And I've seen/heard those rapping buggies...:001_smile:

Exactly, and much more nicely said :)

 

The difference between a car with loud music and a rapping buggy (loud secular music to those that don't know the youth thing):

A car with be gone in five seconds. A buggy will go on and on for five minutes or more (boom, boom, clop, clop, boom, clop, boom, boom, clop, clop, clop :lol: ).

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The Amish broke off from the Mennonites. They are related both genetically and culturally. The majority of my 1st cousins are Mennonites, but my 2nd are more evenly divided between the two.

 

And do your Mennonite cousins live without electricity, ride in buggies, wear long dresses, have certain facial hair, not wear buttons, etc?

 

None of the Mennonites I know do any of the above. Where I used to live in PA, that was all standard for Amish.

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And do your Mennonite cousins live without electricity, ride in buggies, wear long dresses, have certain facial hair, not wear buttons, etc?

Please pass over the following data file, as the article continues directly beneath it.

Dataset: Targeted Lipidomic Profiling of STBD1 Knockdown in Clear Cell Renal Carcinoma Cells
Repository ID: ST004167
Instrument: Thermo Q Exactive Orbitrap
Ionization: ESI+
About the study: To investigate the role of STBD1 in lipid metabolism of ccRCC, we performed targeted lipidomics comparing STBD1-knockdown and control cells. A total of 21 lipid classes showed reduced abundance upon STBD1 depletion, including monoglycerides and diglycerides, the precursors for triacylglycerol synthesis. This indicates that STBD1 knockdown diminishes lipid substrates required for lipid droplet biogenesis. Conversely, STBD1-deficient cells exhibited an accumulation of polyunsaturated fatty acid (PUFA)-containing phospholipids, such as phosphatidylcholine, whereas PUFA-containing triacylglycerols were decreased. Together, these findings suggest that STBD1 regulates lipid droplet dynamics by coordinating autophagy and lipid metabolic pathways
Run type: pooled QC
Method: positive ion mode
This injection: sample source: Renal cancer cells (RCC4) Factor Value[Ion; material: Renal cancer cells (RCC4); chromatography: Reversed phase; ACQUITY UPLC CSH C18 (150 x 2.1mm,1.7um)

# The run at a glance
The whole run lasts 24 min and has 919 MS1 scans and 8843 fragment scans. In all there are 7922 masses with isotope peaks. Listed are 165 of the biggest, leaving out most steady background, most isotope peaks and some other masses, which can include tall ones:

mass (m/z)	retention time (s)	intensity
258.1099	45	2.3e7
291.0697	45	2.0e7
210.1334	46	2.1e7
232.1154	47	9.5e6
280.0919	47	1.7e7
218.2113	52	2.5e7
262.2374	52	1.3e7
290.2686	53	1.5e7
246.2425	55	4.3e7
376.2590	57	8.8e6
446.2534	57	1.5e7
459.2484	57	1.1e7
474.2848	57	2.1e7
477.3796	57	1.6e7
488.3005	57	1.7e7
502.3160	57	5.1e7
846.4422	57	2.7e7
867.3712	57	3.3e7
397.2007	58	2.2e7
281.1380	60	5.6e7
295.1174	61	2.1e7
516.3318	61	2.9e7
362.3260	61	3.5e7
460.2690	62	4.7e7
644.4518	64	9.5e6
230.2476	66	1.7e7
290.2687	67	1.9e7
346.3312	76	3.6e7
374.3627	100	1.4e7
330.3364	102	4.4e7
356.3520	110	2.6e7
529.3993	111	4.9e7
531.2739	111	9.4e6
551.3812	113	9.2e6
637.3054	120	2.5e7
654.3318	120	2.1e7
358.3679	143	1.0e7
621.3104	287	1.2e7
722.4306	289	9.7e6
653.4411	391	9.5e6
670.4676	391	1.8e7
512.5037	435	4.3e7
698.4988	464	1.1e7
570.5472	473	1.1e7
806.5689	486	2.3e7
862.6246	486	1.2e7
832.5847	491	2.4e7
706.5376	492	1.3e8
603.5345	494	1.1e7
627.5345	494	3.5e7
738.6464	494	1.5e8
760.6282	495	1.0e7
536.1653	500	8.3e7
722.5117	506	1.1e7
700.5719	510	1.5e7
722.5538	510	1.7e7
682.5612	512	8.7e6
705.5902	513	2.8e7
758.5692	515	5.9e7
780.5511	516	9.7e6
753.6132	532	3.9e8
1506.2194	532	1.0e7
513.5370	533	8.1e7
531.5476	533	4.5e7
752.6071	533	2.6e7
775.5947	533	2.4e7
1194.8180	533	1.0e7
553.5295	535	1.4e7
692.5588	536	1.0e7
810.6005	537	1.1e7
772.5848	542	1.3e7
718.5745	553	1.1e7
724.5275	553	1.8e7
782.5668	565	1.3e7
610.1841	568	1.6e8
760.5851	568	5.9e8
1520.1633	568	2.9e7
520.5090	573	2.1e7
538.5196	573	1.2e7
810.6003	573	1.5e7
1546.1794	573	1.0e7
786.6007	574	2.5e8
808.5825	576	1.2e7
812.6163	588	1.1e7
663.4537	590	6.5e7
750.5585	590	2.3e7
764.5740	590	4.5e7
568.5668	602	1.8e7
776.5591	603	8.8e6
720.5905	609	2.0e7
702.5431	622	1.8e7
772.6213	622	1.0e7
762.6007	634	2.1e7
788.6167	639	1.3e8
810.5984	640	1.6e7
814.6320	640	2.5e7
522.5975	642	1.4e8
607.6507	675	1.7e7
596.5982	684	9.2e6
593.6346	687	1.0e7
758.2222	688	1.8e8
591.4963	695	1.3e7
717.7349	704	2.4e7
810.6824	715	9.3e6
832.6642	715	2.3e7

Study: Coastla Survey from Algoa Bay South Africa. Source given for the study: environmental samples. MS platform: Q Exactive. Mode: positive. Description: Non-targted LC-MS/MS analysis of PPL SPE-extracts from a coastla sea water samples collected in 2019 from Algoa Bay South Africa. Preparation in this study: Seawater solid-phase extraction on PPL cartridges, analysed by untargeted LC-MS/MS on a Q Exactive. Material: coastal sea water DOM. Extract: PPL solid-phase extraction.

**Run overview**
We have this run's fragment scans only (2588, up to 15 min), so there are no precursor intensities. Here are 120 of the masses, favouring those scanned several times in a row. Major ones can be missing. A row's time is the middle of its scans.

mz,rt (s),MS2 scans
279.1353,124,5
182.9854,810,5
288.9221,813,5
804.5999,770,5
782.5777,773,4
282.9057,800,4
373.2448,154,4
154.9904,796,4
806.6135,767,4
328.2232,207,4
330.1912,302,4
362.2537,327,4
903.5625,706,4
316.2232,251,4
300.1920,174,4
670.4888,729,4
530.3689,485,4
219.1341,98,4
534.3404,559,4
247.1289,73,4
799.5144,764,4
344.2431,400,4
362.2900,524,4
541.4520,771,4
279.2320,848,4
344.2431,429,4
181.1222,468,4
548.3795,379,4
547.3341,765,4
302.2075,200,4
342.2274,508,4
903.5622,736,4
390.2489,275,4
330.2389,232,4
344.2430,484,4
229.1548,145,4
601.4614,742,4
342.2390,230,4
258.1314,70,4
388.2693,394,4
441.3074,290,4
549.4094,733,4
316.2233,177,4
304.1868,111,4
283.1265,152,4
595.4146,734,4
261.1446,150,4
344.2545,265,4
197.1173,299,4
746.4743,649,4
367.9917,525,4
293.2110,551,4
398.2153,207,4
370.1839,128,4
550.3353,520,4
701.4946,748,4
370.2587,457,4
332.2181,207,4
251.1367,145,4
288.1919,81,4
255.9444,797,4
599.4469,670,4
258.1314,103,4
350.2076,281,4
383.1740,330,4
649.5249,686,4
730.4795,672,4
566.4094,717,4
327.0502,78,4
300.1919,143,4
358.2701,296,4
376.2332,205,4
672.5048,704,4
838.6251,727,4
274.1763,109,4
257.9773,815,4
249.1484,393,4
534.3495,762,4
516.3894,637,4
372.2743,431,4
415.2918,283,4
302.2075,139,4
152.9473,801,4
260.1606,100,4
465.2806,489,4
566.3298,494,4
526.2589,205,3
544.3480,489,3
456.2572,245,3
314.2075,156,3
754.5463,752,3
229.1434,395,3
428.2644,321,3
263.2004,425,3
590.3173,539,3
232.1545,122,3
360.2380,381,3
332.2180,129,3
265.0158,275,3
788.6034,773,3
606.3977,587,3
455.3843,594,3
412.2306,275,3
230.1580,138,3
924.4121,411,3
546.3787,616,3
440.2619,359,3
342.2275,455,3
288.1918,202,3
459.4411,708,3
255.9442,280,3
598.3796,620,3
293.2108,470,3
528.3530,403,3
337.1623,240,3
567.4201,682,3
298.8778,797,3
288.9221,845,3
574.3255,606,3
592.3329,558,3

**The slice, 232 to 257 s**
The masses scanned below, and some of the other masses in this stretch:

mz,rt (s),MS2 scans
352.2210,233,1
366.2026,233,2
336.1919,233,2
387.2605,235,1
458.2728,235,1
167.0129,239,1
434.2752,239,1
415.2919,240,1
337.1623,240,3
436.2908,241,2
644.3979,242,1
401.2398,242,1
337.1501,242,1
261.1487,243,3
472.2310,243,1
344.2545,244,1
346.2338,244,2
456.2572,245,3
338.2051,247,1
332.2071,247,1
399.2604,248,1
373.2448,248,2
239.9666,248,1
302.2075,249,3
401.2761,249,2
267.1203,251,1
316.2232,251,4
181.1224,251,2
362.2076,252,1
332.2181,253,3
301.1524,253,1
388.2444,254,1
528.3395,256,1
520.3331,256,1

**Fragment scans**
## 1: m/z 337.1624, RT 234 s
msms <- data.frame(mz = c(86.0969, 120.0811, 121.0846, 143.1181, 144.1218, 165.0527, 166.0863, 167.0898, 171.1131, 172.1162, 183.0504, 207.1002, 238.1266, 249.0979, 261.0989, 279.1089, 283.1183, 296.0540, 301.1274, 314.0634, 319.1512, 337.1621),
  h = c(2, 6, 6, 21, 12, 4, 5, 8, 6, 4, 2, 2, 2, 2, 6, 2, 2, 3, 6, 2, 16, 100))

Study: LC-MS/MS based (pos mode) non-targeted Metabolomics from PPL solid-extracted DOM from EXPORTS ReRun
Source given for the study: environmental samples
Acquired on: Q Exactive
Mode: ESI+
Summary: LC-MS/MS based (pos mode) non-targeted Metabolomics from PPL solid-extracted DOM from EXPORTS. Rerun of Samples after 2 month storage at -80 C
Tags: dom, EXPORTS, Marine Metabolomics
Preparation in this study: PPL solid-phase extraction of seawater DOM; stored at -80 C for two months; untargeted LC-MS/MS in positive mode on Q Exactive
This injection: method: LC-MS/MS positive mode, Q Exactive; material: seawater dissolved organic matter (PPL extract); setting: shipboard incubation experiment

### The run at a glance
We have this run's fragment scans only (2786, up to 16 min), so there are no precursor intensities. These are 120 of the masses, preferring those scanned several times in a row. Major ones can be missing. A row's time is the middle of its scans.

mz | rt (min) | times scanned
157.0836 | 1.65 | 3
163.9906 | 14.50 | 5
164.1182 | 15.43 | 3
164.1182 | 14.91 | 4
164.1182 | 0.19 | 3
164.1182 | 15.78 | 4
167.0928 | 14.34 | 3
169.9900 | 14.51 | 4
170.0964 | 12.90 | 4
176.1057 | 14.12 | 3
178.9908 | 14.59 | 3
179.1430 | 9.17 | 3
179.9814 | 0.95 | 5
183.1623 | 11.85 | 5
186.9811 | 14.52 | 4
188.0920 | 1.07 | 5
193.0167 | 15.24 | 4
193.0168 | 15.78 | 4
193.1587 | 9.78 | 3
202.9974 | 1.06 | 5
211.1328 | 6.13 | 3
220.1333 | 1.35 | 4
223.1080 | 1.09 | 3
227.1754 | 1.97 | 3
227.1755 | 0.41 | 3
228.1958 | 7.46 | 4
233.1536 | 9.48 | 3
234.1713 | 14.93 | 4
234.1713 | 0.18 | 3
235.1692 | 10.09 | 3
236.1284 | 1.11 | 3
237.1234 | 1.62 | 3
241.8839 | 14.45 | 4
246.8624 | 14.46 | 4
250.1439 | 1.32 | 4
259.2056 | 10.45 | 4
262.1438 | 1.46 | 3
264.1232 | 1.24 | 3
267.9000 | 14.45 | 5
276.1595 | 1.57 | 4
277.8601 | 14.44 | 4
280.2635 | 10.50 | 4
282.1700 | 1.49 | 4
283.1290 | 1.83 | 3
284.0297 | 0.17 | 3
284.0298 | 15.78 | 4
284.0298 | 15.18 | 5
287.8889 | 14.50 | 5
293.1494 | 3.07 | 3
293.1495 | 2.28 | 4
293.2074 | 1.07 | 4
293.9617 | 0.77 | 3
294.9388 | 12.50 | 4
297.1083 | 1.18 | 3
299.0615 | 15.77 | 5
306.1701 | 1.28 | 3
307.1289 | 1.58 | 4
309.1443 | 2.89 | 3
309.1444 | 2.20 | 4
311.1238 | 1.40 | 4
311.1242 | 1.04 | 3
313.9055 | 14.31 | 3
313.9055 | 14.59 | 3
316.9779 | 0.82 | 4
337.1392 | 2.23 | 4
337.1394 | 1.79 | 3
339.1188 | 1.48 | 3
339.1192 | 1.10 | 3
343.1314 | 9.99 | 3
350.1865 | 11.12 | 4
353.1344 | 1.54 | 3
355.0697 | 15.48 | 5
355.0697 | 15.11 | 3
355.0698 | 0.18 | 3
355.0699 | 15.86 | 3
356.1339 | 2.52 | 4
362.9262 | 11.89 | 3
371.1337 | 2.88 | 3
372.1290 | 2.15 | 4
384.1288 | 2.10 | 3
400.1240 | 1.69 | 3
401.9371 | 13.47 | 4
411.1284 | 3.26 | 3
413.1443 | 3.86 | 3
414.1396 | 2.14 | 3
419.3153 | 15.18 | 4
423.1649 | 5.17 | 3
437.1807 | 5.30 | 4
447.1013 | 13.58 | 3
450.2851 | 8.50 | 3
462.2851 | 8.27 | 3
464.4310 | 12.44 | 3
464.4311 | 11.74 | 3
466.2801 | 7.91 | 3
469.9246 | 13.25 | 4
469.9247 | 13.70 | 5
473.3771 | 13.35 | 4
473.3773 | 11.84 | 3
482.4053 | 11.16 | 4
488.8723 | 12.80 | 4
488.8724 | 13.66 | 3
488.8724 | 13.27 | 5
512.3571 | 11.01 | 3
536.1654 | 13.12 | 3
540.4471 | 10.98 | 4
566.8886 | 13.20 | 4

None of the Mennonites I know do any of the above. Where I used to live in PA, that was all standard for Amish.

Depends upon the Mennonite group. Some are like you and me; others are old order and drive buggies (black not gray...gray is for Amish), wear long dresses with aprons, kapps, are not allowed facial hair (one of the differences from the Amish), but are allowed zippers and buttons (as are New Order Amish, I believe). They use limited electricity, like the Amish ;)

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And do your Mennonite cousins live without electricity, ride in buggies, wear long dresses, have certain facial hair, not wear buttons, etc?

 

None of the Mennonites I know do any of the above. Where I used to live in PA, that was all standard for Amish.

 

There is overlap among the stricter Mennonite and some Amish groups. I could go into almost any Mennonite/Amish church between Pennsylvania and Colorado and find someone I am related to. My kids have 3,000 3rd cousins in my paternal great-grandfathers' line alone. I attended a plain Mennonite service once with my MIL one time in a state where none of my immediate family had ever lived. They asked me who my family was. I said my grandfather was the youngest son of Moses T_______. Their reply? Oh, you must be Bill and Rosie's granddaughter! Now, which one of their sons is your dad? At my grandfather's funeral, about half the relatives were Amish and most of the balance were Mennonite.